The Best MIDI Keyboard for FL Studio
Through the eras, every culture has had some form of musical influence tied to them. As long as humans have existed, musicians have been among them. The instruments and the tools they use have progressed as technology has advanced. These days, creating a musical piece to digitally share requires only an instrument and simple software that anyone can easily acquire. In this case, that software is FL Studio, and the instrument is a MIDI keyboard.
What is the best MIDI keyboard for FL Studio? With hundreds of MIDI keyboards on the market, it’s difficult to narrow it down to one single MIDI keyboard because the broad selection appeals to musicians of various experience levels and preferences; the way you prefer to create music will determine which one is the best.
FL Studio is a music production software favored by many musicians, especially those who are hip-hop producers, beatmakers, and electronic musicians. Whether you’re brand new to music production, or a seasoned veteran, there’s a MIDI keyboard best suited to your needs. Manufacturers keep every experience level, creation preference, and style in mind when they create their instruments. In this article we’ll be going over several midi keyboards made specifically to compliment the FL Studio workflow, and which features to look for based on whatever your personal preference may be.
How to Pick The Best MIDI Keyboard for FL Studio
The term “MIDI” stands for musical instrument digital interface. In the electronic music industry, it’s a standard for controlling devices that emit music using synthesizers and sound cards. MIDI keyboards produce a variety of sounds and work directly with music production software like FL Studio.
When it comes to picking the best MIDI keyboard, flexibility and functionality are essential. A term that is often paired with the MIDI keyboard is the “MIDI controller.” While the two are separate devices, they’re paired together most of the time in one instrument. This combo produces the term “keyboard controller,” and since we’re looking for the best MIDI keyboard for FL Studio, all the selections on this list will be keyboard controllers.
Though technically possible, navigating between instrument and software is cumbersome and will distract from the creative process; this is why it’s best to replace your traditional mouse and keyboard with a keyboard controller that interacts directly with FL Studio. That way, you can focus entirely on your instrument during the creative process.
Piano Keys, or Trigger Pads?
If you’re the type of musician who likes to use Virtual Music Technology (VTS), then you’ll tend to gravitate towards a realistic keyboard controller whose resemblance is closer to that of a real keyboard. Some artists focus more on rhythm and bass work. For them, the simplicity of pad-triggering is enough to get the job done, and they won’t require as many piano keys.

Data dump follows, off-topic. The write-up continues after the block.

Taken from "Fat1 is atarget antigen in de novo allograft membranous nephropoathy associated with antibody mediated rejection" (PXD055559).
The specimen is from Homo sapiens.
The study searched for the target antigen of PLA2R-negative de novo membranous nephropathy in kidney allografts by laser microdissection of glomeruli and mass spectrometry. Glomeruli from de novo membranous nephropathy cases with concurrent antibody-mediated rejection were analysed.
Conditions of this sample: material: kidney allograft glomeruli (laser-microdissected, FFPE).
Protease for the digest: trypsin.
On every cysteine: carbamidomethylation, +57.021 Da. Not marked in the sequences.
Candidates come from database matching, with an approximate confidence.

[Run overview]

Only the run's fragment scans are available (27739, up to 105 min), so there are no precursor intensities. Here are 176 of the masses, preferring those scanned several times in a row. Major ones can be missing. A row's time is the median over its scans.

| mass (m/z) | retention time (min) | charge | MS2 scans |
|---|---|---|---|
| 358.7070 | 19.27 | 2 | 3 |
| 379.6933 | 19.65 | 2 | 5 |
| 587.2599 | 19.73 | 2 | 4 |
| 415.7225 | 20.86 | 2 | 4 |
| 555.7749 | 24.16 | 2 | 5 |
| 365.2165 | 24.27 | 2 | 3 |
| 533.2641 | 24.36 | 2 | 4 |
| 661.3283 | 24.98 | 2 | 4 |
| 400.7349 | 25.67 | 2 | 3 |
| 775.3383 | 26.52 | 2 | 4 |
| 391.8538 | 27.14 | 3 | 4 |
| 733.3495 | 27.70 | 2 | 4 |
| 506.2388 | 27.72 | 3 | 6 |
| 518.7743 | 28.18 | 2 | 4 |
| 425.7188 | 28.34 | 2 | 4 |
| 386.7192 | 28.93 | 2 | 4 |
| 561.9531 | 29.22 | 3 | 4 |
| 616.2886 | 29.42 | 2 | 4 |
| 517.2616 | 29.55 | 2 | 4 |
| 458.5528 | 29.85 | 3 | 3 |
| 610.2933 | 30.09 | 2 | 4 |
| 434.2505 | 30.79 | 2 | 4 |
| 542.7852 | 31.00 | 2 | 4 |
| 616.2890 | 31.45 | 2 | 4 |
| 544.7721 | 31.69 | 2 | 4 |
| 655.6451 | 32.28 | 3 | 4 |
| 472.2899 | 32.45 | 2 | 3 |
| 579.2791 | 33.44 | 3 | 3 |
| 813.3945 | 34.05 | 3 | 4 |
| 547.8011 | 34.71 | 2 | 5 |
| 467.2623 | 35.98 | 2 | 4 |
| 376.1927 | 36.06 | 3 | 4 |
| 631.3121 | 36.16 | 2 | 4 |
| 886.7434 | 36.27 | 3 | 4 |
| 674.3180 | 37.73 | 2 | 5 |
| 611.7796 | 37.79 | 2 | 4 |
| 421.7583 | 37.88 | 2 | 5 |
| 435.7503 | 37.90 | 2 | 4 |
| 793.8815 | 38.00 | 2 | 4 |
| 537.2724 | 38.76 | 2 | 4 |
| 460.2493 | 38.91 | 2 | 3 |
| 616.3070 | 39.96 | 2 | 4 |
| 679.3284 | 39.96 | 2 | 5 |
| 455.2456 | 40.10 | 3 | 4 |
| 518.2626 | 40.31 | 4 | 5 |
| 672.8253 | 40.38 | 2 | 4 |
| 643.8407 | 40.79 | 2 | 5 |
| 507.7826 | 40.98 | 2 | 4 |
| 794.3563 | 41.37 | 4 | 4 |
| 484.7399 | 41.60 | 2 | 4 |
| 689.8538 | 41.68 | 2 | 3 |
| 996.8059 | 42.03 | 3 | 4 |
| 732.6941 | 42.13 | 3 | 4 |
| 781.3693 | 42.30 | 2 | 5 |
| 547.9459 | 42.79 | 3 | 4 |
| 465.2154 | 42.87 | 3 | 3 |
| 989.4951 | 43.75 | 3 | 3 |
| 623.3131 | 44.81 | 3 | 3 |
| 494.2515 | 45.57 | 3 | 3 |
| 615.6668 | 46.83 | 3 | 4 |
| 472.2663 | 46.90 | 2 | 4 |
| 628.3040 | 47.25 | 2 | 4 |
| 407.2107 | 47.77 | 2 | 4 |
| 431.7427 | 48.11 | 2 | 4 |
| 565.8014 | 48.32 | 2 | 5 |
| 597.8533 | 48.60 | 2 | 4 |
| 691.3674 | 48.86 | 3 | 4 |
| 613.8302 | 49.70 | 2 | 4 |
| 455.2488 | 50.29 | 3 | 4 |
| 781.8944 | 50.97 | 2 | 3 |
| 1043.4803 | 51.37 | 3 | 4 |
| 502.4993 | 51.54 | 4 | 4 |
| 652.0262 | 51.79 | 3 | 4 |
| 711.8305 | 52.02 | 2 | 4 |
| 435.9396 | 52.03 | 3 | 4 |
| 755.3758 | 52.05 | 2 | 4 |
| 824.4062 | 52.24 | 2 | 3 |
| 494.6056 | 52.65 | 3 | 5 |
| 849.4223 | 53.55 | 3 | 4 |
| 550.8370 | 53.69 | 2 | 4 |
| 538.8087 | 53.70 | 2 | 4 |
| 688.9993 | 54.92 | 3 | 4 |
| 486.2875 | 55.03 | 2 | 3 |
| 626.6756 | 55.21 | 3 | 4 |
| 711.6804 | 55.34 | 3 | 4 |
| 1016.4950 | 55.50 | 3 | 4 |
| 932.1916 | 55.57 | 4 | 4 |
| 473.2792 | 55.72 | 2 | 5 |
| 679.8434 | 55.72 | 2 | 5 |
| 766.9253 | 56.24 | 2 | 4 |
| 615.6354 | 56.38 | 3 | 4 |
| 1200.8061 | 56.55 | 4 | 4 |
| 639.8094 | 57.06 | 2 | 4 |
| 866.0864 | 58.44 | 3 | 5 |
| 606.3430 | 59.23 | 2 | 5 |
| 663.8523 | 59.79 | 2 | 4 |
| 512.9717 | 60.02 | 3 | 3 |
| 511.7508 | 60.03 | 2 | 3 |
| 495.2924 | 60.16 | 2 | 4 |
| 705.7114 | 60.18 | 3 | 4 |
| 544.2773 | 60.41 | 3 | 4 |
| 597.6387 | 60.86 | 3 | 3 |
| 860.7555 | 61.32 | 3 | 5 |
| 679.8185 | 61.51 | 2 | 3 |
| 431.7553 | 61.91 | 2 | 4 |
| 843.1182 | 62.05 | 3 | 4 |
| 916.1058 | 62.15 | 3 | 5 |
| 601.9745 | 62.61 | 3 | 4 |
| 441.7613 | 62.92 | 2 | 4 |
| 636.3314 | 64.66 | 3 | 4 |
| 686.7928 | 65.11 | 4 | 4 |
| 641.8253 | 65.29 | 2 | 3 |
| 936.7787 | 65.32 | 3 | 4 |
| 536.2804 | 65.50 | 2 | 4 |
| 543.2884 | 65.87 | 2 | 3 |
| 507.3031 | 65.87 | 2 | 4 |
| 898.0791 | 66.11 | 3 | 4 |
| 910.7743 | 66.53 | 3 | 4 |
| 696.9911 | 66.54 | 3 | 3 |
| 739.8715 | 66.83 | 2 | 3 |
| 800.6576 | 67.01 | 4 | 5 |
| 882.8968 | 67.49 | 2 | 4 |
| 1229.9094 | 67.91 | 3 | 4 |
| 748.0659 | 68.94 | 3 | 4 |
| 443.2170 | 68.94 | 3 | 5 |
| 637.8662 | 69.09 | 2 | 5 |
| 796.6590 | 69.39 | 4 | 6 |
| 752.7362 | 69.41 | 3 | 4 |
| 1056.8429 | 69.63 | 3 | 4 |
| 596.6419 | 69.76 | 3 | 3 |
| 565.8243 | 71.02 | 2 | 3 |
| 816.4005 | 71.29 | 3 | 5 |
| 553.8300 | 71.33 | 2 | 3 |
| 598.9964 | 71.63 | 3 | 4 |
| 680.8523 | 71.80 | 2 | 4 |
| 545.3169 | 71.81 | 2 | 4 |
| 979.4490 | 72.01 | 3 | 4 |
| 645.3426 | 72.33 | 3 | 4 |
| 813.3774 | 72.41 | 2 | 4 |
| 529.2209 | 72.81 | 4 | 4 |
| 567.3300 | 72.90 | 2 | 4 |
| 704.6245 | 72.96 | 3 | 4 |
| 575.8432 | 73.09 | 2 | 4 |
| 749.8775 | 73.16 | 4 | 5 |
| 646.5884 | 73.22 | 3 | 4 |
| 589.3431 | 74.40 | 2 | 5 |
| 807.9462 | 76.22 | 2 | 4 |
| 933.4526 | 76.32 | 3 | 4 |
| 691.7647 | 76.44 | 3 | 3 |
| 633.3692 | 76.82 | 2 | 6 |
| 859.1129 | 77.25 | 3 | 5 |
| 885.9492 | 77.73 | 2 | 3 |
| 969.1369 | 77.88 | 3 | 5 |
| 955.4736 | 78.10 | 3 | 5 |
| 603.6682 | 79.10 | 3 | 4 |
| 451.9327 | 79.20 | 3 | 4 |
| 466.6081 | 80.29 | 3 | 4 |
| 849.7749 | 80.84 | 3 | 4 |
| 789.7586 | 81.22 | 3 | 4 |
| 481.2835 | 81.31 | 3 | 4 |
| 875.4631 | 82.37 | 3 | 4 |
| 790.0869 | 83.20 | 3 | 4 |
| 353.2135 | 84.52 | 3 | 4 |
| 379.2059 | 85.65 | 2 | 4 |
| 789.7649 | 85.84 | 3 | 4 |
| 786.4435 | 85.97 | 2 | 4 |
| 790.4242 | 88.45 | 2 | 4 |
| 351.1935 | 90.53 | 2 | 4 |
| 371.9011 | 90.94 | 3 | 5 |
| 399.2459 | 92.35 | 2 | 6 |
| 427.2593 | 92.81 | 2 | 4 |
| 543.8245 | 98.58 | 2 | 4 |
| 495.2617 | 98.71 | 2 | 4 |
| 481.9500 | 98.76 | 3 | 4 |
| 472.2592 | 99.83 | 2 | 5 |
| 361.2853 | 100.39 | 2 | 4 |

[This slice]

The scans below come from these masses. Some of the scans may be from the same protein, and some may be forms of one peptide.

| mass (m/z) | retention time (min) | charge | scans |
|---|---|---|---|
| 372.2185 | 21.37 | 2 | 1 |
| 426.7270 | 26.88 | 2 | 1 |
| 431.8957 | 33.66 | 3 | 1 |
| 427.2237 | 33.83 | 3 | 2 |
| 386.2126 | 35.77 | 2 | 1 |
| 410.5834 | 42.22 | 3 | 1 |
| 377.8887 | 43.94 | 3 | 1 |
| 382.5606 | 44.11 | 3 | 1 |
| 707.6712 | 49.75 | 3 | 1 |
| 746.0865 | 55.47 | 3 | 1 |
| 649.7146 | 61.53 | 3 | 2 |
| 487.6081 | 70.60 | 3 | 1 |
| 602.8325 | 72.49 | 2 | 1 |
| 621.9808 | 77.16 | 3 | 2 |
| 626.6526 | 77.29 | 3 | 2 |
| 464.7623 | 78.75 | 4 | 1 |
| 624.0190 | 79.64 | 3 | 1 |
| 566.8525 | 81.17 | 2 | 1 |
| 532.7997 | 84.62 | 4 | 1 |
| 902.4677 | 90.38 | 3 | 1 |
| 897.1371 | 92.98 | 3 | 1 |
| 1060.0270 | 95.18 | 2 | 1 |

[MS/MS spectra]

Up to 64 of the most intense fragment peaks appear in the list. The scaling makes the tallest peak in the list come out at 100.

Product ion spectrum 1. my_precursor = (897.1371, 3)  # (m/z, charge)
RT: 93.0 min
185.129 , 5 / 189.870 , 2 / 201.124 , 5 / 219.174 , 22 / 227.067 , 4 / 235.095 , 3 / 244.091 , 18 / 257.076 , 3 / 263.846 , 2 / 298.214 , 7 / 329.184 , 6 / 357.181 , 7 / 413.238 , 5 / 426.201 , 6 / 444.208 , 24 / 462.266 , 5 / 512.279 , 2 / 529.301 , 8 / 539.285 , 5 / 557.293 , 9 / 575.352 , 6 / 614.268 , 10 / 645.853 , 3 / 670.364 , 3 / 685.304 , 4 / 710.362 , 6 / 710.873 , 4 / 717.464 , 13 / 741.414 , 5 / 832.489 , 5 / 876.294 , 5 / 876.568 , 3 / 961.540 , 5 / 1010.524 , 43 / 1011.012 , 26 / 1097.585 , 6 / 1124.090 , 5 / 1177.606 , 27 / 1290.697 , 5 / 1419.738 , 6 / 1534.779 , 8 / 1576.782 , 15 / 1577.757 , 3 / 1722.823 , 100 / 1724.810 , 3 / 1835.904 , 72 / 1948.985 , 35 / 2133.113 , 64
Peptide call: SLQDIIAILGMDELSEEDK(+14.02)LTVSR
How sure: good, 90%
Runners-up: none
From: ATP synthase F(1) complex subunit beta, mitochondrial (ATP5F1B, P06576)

Some musicians are comfortable right in the middle, where they can get the best of both worlds. In the end, your personal preference and the type of music you’re aiming to make will always determine what the best MIDI controller is for you. Many artists tend to start out with mixed-medium models, only to branch out to more complex models as their knowledge expands.
Working Directly with FL Studio
There are plenty of “DAWs,” or digital audio workstations, on the market. But today, we’re looking specifically at FL Studio. FL Studio has been around since 1997 and is a favored choice for independent music producers. With its user-friendly interface, what used to require entire teams of people now only takes one talented individual with an understanding of the program and a MIDI controller suited to their talent and professional needs. If you’re a musician who uses FL Studio, then you’ll want to choose your MIDI keyboard based on these considerations:
- Plenty of pads: FL Studio is known for its popular “Step Sequencer” feature. To effectively take advantage of this feature, you’ll want a MIDI keyboard that can control over 16+ clips at the same time.
- DAW Controls: As I mentioned above, switching between your MIDI keyboard and the computer is cumbersome and distracts from the creative flow. You’ll need a keyboard that gives your control over the DAW interface, letting you play, pause, transport, etc. right from the keyboard itself.
- Integration and Support: There are plenty of MIDI keyboards that are officially supported by FL Studio, and we’ll be looking at some of those models in this article. These keyboards have preconfigured controls, and all you need to do is plug them in via USB port to immediately begin creating music!
- Portability: Using their DAW on the go is important for many FL Studio users. Size, weight, and shape are essential factors in determining a MIDI keyboard’s portability. Keep in mind that in most cases, the smaller the MIDI keyboard, the less functionality it will contain, so make your decision based on what you need and how you plan on working.